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Design Criteria

01 | Educate
An aspect of learning, be it a gained understanding of themselves, or of mental health education (coping strategies, tools to reflect...etc).

02 | Involve CBT
Cognitive Behavioural Therapy is a modality of therapy that involves active work and participation. It involves a lot of reflection and the breakdown of thoughts.

03 | Make rituals easier
The coping strategies, journaling, all of the other activities involved with CBT can be a lot to tackle and require a lot of energy. The design needs to facilitate that process as much as possible.

04 | Normalize mental health care
Many of the behaviour change research was from articles about physical health. There is a stigma that surrounds mental health and it’s prioritization that needs to be addressed in my design.

05 | Build healthy habits
Sustainable lifestyle changes are built upon the small everyday habits. By disrupting old unhealthy habit looks and leveraging behaviour change research, the design needs to create and sustain positive mental health care habits.

Brainstorming and Sketching

I sketched out 40 different concepts following my design criteria.

I created a set of variables to help inspire ideation. They included features like portability vs home-based interventions, different inputs like twisting, squeezing, scrolling, and different fidgets, and different outputs like apps, projections, visualizations, types of representation like light, colour, position, and the scales involved, be it a scale of 1-10 or multi-dimensional scale of emotional state.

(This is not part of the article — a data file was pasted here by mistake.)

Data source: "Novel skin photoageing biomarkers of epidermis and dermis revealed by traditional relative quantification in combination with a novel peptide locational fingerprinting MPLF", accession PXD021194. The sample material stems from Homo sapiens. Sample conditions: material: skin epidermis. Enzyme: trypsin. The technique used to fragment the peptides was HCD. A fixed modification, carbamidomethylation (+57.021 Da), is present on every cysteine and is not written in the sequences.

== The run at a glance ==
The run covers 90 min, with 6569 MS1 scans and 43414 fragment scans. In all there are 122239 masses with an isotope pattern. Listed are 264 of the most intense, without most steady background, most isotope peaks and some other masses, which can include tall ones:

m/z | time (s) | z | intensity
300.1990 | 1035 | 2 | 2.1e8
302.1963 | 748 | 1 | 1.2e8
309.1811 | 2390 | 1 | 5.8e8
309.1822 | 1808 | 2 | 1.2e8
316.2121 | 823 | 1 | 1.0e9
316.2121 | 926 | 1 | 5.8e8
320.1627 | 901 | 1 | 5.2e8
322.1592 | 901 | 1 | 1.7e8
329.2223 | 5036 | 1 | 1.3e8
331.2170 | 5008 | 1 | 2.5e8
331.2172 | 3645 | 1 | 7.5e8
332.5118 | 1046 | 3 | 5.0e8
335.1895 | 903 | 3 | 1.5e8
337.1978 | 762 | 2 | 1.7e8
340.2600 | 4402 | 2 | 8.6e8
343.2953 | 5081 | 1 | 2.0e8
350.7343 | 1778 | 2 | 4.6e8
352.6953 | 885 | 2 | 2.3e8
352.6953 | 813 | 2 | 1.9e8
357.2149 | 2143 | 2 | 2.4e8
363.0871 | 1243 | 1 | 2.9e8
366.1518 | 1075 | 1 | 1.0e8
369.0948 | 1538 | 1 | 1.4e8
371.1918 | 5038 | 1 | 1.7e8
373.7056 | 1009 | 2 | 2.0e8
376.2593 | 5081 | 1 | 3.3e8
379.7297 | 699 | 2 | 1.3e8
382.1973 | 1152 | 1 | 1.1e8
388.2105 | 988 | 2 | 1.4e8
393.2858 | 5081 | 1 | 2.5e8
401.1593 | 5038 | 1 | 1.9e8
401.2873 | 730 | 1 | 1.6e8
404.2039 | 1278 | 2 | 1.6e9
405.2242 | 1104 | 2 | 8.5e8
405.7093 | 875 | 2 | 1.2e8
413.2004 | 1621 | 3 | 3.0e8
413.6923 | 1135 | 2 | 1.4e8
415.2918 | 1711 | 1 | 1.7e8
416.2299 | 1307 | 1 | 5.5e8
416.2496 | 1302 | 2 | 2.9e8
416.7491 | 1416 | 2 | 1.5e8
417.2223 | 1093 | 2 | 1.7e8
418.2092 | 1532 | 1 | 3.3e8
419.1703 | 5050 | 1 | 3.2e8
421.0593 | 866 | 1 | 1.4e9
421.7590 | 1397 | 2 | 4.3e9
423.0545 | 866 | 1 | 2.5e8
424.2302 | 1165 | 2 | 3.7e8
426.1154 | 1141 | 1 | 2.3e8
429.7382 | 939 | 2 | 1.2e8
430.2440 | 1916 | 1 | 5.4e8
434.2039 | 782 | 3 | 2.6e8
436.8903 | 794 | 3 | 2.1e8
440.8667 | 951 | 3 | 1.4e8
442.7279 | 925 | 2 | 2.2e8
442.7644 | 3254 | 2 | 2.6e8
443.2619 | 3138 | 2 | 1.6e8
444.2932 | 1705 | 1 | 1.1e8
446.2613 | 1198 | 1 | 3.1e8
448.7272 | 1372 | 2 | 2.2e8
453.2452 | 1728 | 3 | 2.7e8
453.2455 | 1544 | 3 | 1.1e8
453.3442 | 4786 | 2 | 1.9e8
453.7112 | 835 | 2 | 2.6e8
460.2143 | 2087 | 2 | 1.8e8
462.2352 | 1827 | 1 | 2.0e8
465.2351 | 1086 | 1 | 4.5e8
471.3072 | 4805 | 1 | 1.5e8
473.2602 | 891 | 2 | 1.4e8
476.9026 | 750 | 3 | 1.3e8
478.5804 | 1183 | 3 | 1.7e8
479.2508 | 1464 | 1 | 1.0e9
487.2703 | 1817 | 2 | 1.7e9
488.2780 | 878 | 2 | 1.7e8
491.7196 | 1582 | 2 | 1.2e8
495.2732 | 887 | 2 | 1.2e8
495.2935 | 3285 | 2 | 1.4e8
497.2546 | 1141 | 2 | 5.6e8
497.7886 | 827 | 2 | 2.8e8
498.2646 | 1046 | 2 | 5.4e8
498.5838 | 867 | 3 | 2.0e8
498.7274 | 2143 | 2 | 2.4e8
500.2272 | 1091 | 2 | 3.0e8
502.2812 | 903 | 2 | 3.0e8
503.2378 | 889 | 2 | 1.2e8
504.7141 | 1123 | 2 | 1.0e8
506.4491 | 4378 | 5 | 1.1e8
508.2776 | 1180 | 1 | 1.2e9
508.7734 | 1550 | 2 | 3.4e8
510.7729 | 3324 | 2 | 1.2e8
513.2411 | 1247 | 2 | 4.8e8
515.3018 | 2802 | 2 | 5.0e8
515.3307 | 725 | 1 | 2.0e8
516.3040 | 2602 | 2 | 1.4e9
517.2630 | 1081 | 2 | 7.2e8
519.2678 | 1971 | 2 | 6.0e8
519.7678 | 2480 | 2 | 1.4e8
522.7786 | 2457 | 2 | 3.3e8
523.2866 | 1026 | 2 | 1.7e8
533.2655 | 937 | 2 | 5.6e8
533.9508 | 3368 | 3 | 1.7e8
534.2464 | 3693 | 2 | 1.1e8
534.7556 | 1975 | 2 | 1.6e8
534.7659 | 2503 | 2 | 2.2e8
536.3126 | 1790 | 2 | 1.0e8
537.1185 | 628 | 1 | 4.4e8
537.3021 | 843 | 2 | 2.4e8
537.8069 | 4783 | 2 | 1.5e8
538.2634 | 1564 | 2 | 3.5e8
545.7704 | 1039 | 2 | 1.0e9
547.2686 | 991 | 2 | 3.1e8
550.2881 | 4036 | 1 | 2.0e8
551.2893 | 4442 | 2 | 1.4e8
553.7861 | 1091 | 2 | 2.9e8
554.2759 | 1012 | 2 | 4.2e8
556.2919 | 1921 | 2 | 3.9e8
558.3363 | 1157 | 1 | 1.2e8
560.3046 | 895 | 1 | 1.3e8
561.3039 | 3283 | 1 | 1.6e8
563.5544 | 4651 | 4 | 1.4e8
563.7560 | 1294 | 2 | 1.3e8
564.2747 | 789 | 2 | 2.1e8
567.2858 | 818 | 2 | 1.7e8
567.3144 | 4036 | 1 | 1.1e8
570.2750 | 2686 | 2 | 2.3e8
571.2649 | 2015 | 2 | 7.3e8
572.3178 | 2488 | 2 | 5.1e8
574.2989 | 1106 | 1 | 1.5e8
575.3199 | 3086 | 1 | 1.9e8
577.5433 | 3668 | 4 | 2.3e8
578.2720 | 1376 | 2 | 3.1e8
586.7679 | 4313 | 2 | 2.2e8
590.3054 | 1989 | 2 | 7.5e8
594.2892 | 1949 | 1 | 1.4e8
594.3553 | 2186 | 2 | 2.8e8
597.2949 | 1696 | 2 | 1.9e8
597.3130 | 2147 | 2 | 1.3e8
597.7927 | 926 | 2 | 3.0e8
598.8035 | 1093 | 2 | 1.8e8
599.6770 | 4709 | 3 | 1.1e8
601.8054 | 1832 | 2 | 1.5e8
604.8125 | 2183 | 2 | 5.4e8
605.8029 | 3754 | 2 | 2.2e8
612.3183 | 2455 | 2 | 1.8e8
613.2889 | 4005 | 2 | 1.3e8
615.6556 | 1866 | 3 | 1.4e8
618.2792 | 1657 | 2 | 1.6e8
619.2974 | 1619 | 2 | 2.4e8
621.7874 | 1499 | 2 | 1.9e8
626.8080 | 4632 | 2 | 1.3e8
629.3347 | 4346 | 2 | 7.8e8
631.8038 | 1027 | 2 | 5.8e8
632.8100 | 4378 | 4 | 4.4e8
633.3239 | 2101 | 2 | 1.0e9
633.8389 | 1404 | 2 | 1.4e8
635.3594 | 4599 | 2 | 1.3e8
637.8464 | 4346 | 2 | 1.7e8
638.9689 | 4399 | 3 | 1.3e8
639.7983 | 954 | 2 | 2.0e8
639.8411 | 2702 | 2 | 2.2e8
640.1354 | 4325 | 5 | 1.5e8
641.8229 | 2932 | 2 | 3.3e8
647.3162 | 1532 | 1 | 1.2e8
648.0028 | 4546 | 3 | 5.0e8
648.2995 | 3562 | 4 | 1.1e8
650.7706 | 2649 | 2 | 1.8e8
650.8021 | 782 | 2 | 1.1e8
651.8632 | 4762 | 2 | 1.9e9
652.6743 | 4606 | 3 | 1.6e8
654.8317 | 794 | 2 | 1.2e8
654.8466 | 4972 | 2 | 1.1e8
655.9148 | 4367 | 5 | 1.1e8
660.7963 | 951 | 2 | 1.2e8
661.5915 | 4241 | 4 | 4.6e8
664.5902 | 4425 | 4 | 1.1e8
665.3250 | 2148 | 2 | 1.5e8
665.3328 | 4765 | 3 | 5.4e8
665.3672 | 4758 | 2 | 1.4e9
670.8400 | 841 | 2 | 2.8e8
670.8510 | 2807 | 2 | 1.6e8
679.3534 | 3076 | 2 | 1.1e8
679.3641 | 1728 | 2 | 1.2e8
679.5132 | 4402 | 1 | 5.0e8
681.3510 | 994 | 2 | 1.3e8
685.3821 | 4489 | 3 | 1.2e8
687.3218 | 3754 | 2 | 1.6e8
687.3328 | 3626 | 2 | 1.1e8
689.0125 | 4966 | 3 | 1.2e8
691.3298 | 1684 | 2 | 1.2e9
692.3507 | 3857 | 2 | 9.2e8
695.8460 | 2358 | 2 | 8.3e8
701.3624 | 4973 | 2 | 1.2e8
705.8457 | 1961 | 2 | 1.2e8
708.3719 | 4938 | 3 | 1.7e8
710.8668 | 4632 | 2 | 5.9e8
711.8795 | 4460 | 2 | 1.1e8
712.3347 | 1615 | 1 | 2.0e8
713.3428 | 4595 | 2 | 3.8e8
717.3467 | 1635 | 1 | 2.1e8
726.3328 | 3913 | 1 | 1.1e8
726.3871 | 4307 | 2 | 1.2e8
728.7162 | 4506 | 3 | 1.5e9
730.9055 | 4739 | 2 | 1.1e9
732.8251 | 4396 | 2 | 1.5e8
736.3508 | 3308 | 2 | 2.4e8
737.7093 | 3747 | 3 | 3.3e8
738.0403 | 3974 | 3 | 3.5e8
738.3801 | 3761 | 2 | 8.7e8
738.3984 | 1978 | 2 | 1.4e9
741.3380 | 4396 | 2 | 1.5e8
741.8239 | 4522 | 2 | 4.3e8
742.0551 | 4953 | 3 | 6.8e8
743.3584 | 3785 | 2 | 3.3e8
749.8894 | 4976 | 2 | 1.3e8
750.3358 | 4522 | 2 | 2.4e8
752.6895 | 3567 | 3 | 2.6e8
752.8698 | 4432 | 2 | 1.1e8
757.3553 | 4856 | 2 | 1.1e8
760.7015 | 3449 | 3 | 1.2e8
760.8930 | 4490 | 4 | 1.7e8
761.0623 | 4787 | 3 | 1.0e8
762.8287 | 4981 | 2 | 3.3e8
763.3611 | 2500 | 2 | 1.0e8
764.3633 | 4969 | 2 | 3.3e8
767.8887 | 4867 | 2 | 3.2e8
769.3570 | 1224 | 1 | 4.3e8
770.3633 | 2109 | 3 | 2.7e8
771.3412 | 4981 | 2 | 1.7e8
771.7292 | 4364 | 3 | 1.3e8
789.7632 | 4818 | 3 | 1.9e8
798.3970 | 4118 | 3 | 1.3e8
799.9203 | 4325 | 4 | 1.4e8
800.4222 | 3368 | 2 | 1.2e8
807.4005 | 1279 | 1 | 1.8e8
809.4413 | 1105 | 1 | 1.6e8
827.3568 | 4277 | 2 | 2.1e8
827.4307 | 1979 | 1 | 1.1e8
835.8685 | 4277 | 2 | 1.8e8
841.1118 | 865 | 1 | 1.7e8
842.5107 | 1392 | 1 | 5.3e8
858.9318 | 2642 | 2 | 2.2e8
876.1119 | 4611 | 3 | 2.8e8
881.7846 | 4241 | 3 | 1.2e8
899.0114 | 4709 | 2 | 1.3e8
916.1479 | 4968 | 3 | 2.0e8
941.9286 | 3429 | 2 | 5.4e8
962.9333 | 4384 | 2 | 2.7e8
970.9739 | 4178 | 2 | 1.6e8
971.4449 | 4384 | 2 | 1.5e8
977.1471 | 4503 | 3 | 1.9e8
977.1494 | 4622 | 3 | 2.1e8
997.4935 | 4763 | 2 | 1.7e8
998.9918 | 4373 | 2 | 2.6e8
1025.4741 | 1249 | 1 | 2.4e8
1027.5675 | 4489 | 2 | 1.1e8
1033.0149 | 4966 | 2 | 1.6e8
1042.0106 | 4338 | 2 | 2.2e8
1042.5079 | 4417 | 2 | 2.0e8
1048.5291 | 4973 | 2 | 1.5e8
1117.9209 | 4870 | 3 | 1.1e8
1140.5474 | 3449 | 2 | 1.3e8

I went through an intensive prototyping phase for both the physical and digital aspects of the design.

Read more about the process in their respective sections.


The system reflects my original design criteria in it's features.

The input action is squeezing the pendent and is built on the instinct to reach for your neck when stressed, worried, or insecure. Allowing me to attach the new habit of mood tracking to this pacifying behaviour. It acts like a reminder to mentally check in, increasing accuracy of the data with frequent reflection. The input action is many steps easier than checking-in through an app.

The pendant also becomes a grounding tool, similar to a worry stone or fidget.

The physicality of Eunoia is also a statement; subtle, but public, saying “I care about my mental health”. Why can we accept obsession of our physical health if we can’t do the same for our mental wellbeing?

Similar to other wearable health tracker’s, Eunoia includes a digital platform paired with the pedant. The platform has 3 main functions: in-depth reflection, suggested strategies, and progress. The digital aspect provides the education of coping strategies based in CBT and the insights to develop the habit of emotional intelligence.

Validation Testing

Theory behind how a design should function is often different than the reality of it. So I got to work validating my design and gaining more insights on the experience.


With new insight from my participants and advisors, I continued to refine my design.

Design Freeze

From a systems perspective, I started to prepare the documentation needed to fully articulate the details of the design, especially emphasizing how notifications are used to bridge the gap between physical and digital.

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Prototyping: Round 1

After getting feedback from my sketches, I decided to narrow my direction. Choosing to pursue the pendant concept, I started prototyping the physical forms. The first three prototypes varied in form and scale.

User testing form and function

While the focus of the testing remained on the physical form of the pendants, my participants also provided me with insights to how it changed their behaviour as well.